Finding the right course

Top degree subjects for graduate starting salaries

By Rebecca Hughes (Digital content producer, Which? University) - 16 November 2012

Source: Aberystwyth University

When we asked students why they wanted to go to university, improving employment prospects came out as a top factor. And while making lots of cash isn't the only mark of a successful career, it's nice to think you could emerge from uni with the potential to become a top earner. One of these subjects may help you get off to a good start...

Here are the top subject areas for graduate starting salaries. We're looking at the money, on average, earned by students six months after graduating with a degree in that discipline (according to the Destination of Leavers of Higher Education survey) - so it's a only a snapshot.

We've also included some extra insights from careers experts HECSU, to give you a flavour of the types of jobs graduates of these subjects typically tend to get into. Plus you can also find out which universities produce high-earning graduates.

1. Medicine: £31,383

Medical degrees have, and will no doubt continue to have, some of the best employment outcomes of any degree in terms of salary expectations and long-term prospects. Unsurprisingly, most graduates go into jobs within the health sector. If you're taking a shorter pre-clinical course, you'll need to continue on to further medical training to complete an accredited qualification, which explains why a high proportion of medicine grads are 'in further study' six months after graduation.

You could become a: general practice doctor, hospital doctor
Alternative options: clinical molecular geneticist, health service manager

2. Dentistry: £29,664

Dentistry qualifications are a savvy choice if a solid and stable career is top of your priority list. It's one of the very few degrees out there able to rival medicine for the strongest employability prospects and starting salary around. The recession appears to have barely touched early career options available for new dentists - almost all graduates get dental jobs on leaving their courses.

You could become a: general dental practitioner, hospital dentist
Alternative options: community clinical dental officer, corporate practice dentist

3. Botany (plant sciences): £28,591

Only a handful of students take this subject, but their expertise is in high demand from employers in a number of areas including crop engineering and biofuel research. A substantial number of plant science grads pursue careers in industrial and academic research, and so go on to further study six months after graduation.

You could become a: plant geneticist, soil scientist, project coordinator

4. Chemical, process and energy engineering: £28,219

With a shortage of chemical engineers in the UK, chemical engineering grads are in demand and starting salaries are good. That's especially the case for the oil and gas industry in Scotland, where chemical engineers started on an average of nearly £30,000 last year. Most graduates take a longer course that leads to an MEng – which is what you need to take if you want to be a Chartered Engineer.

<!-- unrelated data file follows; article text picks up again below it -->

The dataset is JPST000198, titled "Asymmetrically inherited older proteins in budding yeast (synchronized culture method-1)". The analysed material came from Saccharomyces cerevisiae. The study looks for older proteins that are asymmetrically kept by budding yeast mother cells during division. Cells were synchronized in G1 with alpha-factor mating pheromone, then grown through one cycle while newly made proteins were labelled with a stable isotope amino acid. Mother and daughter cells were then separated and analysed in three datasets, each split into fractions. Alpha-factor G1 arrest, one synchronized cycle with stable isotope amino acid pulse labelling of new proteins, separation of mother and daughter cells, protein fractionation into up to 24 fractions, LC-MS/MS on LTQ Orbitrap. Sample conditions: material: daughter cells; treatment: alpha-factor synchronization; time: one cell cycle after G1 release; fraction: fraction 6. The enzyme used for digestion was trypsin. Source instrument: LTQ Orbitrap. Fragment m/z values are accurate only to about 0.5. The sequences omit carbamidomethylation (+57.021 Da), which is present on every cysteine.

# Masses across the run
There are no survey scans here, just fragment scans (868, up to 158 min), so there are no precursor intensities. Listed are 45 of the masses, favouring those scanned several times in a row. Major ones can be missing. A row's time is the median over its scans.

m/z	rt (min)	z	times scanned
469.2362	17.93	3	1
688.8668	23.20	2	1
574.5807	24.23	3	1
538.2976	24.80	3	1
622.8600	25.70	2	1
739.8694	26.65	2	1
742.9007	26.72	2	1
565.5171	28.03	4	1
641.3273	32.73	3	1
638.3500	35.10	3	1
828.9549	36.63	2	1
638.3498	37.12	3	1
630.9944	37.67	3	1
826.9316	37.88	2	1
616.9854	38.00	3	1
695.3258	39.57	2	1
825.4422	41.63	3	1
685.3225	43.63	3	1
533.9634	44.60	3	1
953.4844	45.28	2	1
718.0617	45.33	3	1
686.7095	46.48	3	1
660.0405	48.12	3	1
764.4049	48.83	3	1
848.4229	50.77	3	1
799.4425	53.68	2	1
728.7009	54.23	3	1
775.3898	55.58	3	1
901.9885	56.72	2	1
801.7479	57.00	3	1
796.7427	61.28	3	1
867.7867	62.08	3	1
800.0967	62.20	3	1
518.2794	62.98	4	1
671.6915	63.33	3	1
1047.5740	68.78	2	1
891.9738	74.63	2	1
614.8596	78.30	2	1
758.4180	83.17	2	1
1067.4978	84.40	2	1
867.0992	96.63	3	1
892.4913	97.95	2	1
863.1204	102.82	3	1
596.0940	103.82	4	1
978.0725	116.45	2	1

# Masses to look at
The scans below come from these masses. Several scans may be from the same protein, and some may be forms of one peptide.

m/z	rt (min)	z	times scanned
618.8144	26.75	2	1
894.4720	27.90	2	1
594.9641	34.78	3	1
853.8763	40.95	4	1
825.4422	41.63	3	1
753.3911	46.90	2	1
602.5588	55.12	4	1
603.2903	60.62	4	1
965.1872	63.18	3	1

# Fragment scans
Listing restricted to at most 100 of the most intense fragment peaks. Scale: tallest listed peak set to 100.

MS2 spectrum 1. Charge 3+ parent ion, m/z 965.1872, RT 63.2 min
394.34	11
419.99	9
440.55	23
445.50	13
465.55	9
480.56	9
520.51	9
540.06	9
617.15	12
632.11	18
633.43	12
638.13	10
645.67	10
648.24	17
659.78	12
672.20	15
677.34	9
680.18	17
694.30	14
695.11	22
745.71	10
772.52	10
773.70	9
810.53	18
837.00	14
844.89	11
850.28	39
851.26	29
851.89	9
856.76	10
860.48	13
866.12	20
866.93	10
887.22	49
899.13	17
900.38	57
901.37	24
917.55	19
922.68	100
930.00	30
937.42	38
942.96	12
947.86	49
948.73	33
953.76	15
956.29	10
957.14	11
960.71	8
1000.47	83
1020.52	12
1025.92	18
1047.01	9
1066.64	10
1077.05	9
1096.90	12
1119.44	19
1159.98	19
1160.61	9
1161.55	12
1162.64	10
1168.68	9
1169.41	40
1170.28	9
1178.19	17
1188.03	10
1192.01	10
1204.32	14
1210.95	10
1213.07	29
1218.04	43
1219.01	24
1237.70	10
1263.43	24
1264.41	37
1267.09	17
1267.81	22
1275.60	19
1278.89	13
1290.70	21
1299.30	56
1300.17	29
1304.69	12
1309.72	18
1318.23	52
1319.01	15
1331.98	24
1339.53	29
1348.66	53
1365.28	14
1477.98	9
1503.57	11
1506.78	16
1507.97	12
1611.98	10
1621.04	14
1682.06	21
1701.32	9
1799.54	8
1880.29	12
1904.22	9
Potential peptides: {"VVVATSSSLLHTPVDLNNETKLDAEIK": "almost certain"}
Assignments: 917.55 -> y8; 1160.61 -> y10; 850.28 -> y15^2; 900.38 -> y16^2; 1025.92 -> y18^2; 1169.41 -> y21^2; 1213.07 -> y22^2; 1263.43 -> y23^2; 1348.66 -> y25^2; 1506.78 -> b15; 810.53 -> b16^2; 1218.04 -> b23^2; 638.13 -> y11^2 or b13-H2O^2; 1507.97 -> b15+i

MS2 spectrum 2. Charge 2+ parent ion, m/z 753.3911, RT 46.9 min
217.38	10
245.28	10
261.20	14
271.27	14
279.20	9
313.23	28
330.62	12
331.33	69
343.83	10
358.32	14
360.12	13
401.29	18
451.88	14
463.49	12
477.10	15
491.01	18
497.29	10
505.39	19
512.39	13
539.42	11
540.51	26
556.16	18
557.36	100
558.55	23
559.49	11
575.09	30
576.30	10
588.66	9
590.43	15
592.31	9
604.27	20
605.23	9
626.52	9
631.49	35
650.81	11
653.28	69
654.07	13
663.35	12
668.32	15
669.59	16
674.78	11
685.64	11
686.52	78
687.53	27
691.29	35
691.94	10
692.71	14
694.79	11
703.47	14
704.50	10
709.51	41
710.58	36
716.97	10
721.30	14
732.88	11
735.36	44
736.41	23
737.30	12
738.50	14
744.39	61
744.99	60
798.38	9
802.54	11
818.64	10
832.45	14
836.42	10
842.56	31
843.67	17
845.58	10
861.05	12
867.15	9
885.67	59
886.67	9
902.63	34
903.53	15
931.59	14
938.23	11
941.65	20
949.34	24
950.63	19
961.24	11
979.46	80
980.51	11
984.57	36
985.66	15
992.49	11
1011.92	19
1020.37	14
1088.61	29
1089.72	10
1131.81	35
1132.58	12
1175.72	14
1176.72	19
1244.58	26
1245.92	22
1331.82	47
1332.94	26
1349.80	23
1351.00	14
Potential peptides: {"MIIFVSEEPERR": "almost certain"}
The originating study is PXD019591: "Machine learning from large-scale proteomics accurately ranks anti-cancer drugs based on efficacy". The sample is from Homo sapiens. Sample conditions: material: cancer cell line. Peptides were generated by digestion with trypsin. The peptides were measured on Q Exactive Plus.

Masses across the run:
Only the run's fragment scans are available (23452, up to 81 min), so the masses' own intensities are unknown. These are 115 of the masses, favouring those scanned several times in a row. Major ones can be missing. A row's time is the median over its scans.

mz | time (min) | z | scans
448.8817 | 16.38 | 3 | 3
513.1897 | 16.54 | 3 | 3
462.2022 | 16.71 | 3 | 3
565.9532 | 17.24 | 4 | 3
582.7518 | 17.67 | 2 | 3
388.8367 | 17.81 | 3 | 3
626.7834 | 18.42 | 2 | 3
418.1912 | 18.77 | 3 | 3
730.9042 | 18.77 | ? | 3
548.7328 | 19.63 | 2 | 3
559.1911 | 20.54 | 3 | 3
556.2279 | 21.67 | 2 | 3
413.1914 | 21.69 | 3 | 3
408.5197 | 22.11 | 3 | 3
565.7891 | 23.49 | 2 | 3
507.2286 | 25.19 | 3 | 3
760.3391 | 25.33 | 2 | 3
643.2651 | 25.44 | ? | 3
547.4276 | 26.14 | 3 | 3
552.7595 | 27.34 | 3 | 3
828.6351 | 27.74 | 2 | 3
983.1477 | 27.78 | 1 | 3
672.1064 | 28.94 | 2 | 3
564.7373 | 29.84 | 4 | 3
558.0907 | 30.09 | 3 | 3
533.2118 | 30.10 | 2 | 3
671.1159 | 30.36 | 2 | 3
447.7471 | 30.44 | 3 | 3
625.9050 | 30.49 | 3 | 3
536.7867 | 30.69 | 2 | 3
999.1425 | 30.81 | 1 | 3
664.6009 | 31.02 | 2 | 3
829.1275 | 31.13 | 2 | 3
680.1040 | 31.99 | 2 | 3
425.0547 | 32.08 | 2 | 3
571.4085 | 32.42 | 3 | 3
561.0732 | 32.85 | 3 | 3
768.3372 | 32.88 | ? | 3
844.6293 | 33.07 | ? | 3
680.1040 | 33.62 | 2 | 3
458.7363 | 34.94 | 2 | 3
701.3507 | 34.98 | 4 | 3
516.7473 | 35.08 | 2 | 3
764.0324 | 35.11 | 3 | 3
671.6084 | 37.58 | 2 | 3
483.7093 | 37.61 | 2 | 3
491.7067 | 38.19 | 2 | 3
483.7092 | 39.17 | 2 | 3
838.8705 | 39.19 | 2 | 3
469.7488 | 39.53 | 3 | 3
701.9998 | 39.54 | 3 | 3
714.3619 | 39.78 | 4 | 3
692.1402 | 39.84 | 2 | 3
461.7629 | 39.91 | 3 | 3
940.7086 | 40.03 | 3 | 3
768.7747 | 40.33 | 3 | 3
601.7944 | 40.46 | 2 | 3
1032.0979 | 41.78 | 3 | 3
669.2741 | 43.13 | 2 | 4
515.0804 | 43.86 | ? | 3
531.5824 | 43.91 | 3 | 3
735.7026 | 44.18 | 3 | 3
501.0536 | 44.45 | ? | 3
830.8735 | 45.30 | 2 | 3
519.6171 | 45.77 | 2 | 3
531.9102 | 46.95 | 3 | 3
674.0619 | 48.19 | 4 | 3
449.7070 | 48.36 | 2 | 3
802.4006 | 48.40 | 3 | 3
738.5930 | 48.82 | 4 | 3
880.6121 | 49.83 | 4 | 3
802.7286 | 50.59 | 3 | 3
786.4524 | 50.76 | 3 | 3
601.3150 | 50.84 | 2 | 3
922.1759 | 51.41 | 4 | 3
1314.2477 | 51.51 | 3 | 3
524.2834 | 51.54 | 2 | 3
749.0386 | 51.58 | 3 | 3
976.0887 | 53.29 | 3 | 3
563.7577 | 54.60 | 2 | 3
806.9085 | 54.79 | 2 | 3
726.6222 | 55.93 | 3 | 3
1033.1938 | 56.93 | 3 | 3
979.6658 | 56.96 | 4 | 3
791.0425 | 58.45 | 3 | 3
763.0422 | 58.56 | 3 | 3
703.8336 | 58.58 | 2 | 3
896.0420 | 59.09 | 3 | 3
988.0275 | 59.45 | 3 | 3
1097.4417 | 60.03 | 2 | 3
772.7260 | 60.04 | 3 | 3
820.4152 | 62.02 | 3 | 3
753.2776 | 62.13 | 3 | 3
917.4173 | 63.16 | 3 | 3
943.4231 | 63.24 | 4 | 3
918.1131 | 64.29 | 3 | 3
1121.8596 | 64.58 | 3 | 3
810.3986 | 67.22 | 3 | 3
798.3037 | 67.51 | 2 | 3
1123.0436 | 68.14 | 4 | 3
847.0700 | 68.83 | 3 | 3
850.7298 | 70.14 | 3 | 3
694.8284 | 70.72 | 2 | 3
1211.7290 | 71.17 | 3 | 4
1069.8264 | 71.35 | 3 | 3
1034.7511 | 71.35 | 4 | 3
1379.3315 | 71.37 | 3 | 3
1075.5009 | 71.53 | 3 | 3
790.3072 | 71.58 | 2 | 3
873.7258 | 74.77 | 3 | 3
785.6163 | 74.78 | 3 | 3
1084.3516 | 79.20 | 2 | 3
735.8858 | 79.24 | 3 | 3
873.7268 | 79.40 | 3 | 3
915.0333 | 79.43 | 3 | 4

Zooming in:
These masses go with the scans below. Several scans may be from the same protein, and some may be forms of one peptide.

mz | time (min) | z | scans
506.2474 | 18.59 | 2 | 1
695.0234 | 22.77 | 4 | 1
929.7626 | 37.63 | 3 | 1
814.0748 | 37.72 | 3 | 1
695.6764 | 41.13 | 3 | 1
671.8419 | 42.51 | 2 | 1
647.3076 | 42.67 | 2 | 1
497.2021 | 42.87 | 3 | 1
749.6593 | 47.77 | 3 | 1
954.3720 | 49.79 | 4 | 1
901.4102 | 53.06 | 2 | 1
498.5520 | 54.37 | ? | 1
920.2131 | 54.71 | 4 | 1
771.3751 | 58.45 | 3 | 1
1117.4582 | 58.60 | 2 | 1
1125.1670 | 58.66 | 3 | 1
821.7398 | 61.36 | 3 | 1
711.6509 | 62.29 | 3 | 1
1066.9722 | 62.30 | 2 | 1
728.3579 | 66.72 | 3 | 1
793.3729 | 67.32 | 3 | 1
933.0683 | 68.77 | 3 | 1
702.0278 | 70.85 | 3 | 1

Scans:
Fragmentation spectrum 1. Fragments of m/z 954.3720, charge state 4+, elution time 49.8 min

You could become a: process development engineer, industrial manager, investment analyst

5. Operational research (management science): £26,776

With advanced analytical and problem-solving skills, operational research grads are attractive to a wide range of employers across multiple sectors including business and manufacturing. Typically, a large proportion of 2011 graduates are working in finance, but some pursue careers in management consultancy or IT.

You could become a:  financial analyst, economist, accountant

6. Biotechnology and industrial biotechnology: £26,309

A new and emerging field of technology, further study is common for biotechnology grads as research jobs usually require a postgraduate qualification. Graduates are in demand from a wide range of employers, including pharmaceutical companies, food companies and the public sector.

You could become a: bioprocess developer, fermentation scientist, genetic engineer

7. Veterinary medicine and dentistry: £25,885

Most graduates get jobs – as vets – on graduation and starting salaries are much higher than average. Not surprisingly, they work in mainly rural areas (not so much in London!), but UK vets are also in demand abroad so if you fancy working overseas, this can be a great degree to choose.

You could become a: veterinary surgeon
Alternative options: veterinary researcher

8. Economics: £25,717

Almost half of 2011’s economics grads are now business and financial professionals, but some go into areas including public sector management, retail and marketing. It's also quite common for economics graduates to go into jobs such as accountancy which require you to take more training and gain professional qualifications.

You could become a: business analyst, account manager, insurance adviser

Remember, taking a degree in a particular subject won't guarantee you a job or top salary. Whatever you want to study, it's worth making the extra effort when it comes to work experience and extra-curricular activities while you're at uni to help you get ahead in the jobs market.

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Notes: DLHE survey salary data is based on stats from 2005/6 - 2009/10. Extra insights thanks to HECSU and Prospects.ac.uk.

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